International Sports and Performance Enhancing Drugs, Part 1
Foreign Policy Policy Brief #153 | By: Reilly Fitzgerald | October 24, 2022
Header photo taken from: Marijuana Moment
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The World Anti-Doping Agency, known as WADA, is the overseer of the sporting world’s rules on banned substances for athletes. Recently, they updated their rules to continue to ban marijuana-based drugs (containing THC), and added a new drug to the list, tramadol; an opiate painkiller used often in cycling.
The use of drugs in sports for performance benefits goes back many, many years. The early riders of the Tour de France used alcohol, cocaine, and other drugs to fuel their endurance feats and then there is the use of anabolic steroids across the sport of baseball, or the use of blood transfusions and other methods that ruined the career of American cycling legend Lance Armstrong.
Both of the substances at the center of this article have had consequences on athletics this year, and years prior. Right before the Tokyo Olympics in 2021, American sprinter Sha’Carri Richardson tested positive for having THC in her system during the Olympic Trials – and received a 30-day ban from competition, all but excluding her from the Games.
The requirements for WADA to ban a substance, or to have one removed, is to prove three things: the first, that the substance is harmful to the health of an athlete; the second, that the substance can enhance the performance of an athlete; and the final, that it is against the spirit of sport. Marijuana has been a bit of a contentious member of this list, as many countries (and states) have legalized its use for recreation users, and there has been debate regarding its ability to enhance one’s performance athletically.
In fact, there have been studies that suggest marijuana could be an effective treatment tool for concussion related illnesses, and that there is no evidence to support the idea that it provides a performance benefit outside of chronic pain management. One does not need to look further than the American National Institute of Health’s website to find such studies.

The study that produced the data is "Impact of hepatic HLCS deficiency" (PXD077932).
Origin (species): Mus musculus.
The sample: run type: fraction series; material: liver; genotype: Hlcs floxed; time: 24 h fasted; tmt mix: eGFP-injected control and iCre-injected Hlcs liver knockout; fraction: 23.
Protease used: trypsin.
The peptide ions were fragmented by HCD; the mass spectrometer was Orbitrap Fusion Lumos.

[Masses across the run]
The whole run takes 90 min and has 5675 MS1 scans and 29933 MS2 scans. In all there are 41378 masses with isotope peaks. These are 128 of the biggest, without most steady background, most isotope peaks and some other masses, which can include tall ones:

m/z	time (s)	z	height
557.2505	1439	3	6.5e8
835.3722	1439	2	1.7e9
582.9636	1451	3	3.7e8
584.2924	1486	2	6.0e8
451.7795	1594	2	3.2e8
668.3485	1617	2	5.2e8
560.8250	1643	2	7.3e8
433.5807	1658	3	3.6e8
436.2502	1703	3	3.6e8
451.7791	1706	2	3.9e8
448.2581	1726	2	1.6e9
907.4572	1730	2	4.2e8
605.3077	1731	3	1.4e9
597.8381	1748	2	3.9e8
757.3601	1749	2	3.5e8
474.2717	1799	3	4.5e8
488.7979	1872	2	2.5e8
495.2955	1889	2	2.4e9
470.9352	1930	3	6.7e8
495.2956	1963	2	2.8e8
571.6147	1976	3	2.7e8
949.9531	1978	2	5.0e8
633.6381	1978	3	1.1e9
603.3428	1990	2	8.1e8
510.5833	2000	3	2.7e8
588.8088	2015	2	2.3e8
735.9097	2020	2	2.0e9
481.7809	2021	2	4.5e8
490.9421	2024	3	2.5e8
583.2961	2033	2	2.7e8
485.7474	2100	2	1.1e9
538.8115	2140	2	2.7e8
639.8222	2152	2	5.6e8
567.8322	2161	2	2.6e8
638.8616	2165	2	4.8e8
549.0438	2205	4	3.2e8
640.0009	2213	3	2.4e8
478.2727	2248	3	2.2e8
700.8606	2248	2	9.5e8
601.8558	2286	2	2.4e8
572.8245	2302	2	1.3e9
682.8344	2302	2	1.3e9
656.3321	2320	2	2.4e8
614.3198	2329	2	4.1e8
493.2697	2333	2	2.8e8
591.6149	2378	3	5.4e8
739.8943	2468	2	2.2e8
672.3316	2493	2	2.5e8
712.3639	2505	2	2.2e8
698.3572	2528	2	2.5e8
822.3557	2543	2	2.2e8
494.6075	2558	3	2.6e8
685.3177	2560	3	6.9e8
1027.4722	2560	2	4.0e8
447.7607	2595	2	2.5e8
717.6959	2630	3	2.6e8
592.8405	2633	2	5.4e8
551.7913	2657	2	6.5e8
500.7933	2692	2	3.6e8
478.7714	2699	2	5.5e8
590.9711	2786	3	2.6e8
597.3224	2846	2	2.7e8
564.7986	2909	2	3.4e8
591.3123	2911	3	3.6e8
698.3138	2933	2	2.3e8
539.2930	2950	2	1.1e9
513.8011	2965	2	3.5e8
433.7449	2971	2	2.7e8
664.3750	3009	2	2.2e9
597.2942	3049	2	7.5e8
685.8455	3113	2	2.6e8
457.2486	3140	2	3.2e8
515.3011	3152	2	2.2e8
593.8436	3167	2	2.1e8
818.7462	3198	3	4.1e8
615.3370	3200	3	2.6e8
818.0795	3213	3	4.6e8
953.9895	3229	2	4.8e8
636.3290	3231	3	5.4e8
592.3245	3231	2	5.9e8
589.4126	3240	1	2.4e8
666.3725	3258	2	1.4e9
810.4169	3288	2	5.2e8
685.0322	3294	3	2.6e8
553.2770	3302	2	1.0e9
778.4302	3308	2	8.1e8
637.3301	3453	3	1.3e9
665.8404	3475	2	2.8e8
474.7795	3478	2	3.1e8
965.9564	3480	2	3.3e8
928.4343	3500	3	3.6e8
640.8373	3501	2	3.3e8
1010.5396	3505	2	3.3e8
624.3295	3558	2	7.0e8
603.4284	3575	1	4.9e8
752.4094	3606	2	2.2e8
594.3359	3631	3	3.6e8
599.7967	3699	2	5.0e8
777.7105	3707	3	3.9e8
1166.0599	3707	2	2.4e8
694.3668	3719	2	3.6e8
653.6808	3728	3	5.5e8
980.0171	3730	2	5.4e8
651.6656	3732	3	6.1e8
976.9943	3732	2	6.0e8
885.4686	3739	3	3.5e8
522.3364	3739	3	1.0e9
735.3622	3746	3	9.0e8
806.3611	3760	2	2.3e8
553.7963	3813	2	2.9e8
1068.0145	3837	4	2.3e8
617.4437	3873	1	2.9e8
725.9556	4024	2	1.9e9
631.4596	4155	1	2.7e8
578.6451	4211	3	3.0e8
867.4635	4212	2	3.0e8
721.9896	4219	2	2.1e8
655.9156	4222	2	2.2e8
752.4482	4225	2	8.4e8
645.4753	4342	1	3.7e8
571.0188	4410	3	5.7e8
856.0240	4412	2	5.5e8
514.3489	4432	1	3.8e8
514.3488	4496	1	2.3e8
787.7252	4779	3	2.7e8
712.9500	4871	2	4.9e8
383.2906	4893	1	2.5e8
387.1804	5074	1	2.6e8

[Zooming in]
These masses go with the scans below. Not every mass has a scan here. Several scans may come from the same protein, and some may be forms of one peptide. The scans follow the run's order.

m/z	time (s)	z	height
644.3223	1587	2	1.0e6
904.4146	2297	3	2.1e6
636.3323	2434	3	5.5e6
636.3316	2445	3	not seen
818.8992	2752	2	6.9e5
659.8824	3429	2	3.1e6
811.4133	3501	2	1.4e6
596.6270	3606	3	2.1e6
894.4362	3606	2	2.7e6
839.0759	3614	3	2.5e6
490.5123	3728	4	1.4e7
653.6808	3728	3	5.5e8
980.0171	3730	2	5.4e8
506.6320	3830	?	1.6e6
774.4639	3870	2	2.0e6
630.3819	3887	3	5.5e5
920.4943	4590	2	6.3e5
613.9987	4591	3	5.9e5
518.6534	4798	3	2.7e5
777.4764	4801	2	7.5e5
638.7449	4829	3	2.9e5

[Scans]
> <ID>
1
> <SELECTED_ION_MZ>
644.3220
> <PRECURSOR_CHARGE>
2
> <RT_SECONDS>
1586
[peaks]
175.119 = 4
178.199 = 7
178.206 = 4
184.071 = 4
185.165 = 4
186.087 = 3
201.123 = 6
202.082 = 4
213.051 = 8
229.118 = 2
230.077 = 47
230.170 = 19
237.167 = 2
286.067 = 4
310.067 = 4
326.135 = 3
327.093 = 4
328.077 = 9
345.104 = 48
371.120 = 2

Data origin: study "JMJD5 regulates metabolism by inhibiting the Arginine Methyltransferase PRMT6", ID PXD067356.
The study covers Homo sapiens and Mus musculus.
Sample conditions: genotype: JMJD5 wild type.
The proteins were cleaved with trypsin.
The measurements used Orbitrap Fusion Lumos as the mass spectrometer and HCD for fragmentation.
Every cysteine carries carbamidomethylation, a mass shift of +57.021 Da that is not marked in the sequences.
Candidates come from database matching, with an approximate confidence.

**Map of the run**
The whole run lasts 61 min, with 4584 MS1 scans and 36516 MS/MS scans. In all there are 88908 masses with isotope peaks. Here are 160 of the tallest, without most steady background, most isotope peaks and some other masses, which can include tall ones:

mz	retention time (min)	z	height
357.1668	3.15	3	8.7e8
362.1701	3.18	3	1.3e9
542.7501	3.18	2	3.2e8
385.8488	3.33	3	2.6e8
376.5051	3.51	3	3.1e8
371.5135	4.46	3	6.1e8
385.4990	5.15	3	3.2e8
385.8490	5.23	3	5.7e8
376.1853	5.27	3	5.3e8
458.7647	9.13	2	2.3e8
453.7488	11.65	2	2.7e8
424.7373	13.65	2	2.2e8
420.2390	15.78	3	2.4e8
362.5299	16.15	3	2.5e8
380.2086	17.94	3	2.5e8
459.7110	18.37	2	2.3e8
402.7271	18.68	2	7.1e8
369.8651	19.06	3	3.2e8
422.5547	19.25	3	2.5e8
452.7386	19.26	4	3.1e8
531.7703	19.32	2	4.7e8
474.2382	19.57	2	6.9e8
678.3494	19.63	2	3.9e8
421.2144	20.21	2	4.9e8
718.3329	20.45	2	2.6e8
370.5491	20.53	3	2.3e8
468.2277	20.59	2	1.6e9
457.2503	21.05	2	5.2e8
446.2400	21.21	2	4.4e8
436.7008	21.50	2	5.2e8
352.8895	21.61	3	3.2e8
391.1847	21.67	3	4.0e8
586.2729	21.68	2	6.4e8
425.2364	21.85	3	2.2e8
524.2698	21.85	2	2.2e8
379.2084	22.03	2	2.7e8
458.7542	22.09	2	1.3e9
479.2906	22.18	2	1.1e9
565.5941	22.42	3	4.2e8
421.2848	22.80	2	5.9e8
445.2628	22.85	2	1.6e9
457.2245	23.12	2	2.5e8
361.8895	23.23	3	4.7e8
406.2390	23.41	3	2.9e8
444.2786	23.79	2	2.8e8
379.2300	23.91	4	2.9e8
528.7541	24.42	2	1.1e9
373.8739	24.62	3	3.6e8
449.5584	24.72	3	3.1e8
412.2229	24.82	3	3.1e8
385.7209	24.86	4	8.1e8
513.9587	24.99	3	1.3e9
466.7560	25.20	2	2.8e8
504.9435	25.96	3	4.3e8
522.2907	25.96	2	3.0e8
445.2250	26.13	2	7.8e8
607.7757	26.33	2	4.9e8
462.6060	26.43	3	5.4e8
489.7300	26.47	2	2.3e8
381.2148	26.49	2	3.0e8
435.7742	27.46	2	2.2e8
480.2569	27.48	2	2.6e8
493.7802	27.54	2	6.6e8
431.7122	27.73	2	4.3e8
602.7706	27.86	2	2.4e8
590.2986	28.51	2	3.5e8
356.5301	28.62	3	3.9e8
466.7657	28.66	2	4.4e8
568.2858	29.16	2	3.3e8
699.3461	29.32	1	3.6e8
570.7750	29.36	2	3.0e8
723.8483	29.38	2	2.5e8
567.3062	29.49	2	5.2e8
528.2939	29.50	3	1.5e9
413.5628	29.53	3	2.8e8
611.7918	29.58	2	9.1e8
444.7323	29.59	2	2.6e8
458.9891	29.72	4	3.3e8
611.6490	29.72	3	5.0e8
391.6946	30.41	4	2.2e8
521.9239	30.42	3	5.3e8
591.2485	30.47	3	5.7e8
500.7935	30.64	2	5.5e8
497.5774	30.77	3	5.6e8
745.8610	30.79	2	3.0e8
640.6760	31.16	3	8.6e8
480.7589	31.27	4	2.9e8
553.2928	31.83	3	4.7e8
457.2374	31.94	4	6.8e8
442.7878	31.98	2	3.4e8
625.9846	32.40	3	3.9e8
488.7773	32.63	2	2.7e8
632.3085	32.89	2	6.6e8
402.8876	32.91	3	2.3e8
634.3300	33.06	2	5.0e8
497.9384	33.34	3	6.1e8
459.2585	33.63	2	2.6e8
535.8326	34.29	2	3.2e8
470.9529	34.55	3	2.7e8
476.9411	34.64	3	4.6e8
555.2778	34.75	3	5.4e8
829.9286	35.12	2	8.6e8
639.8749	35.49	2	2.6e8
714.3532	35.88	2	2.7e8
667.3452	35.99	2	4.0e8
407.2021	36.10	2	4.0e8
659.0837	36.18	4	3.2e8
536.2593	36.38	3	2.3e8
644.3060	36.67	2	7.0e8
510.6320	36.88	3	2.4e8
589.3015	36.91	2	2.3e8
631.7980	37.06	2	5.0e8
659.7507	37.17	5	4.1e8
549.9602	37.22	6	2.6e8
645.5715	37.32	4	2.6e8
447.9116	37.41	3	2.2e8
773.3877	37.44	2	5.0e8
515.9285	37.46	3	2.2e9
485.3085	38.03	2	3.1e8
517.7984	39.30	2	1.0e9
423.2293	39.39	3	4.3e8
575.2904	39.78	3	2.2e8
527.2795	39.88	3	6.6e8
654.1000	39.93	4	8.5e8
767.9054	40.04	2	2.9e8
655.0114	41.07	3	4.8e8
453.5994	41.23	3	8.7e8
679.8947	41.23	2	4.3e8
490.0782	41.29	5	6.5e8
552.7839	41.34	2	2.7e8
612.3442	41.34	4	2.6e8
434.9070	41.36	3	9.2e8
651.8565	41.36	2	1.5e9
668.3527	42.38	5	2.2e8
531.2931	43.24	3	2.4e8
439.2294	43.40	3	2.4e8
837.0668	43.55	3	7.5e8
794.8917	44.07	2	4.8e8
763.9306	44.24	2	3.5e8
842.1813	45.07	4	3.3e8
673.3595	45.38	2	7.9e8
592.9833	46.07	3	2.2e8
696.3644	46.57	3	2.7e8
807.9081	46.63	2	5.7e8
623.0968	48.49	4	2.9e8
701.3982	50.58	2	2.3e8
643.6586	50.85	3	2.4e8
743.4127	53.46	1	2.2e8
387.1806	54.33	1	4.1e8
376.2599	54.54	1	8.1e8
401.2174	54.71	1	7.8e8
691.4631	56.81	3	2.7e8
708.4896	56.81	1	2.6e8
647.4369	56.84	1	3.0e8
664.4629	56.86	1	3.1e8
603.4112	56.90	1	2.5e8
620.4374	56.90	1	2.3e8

Sha’Carri Richardson’s 30-day ban from competing in the Olympics for the United States raised a major question over the use of marijuana in sports. She tested positive for the substance at the Olympic Trials. She explained this by stating that she learned of the death of her biological mother by a reporter, and was distraught and sought the relief of marijuana to cope with her feelings of grief.
It is important to note that marijuana use is acceptable, amongst athletes, as long as it is used outside of a competition – so it is acceptable to use it during the months of training leading up to a major event, but not at/during the event.
Photo taken from: REUTERS / George Frey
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WADA also states that the test for marijuana at competitions has a high threshold, which in their eyes is trying to account for the amount of THC that may be in one’s system as a recreational user, who used the substance prior to competing.
The more serious and pressing concern in the WADA list of banned substances is the inclusion of tramadol, an opiate painkiller. Though, this will officially take effect in January of 2024. WADA is hoping that by waiting to put the substance on the list immediately, that athletes and medical professionals can work together to educate each other and work to get rid of its use in sport.
WADA’s Monitoring Program found that between the years of 2012 and 2015 that 71-82% of tramadol use was in professional cycling. The most notable moment of the year, regarding this substance, was the disqualification of Nairo Quintana from the results at the end of the Tour de France, as the race had already banned that substance (he had placed 6th in the three week Grand Tour).
His disqualification from the race is being fought in the Court of Arbitration For Sport. WADA states that this drug is dangerous due to its risk for addiction among athletes, and also the UCI (Union Cycliste Internationale) suggests that it is a major risk for the riders in the peloton due to the drug’s side effects. WADA also said that tramadol is “against the spirit of sport”, along with it being clearly harmful to athletes and providing a clear, though dangerous, performance benefit.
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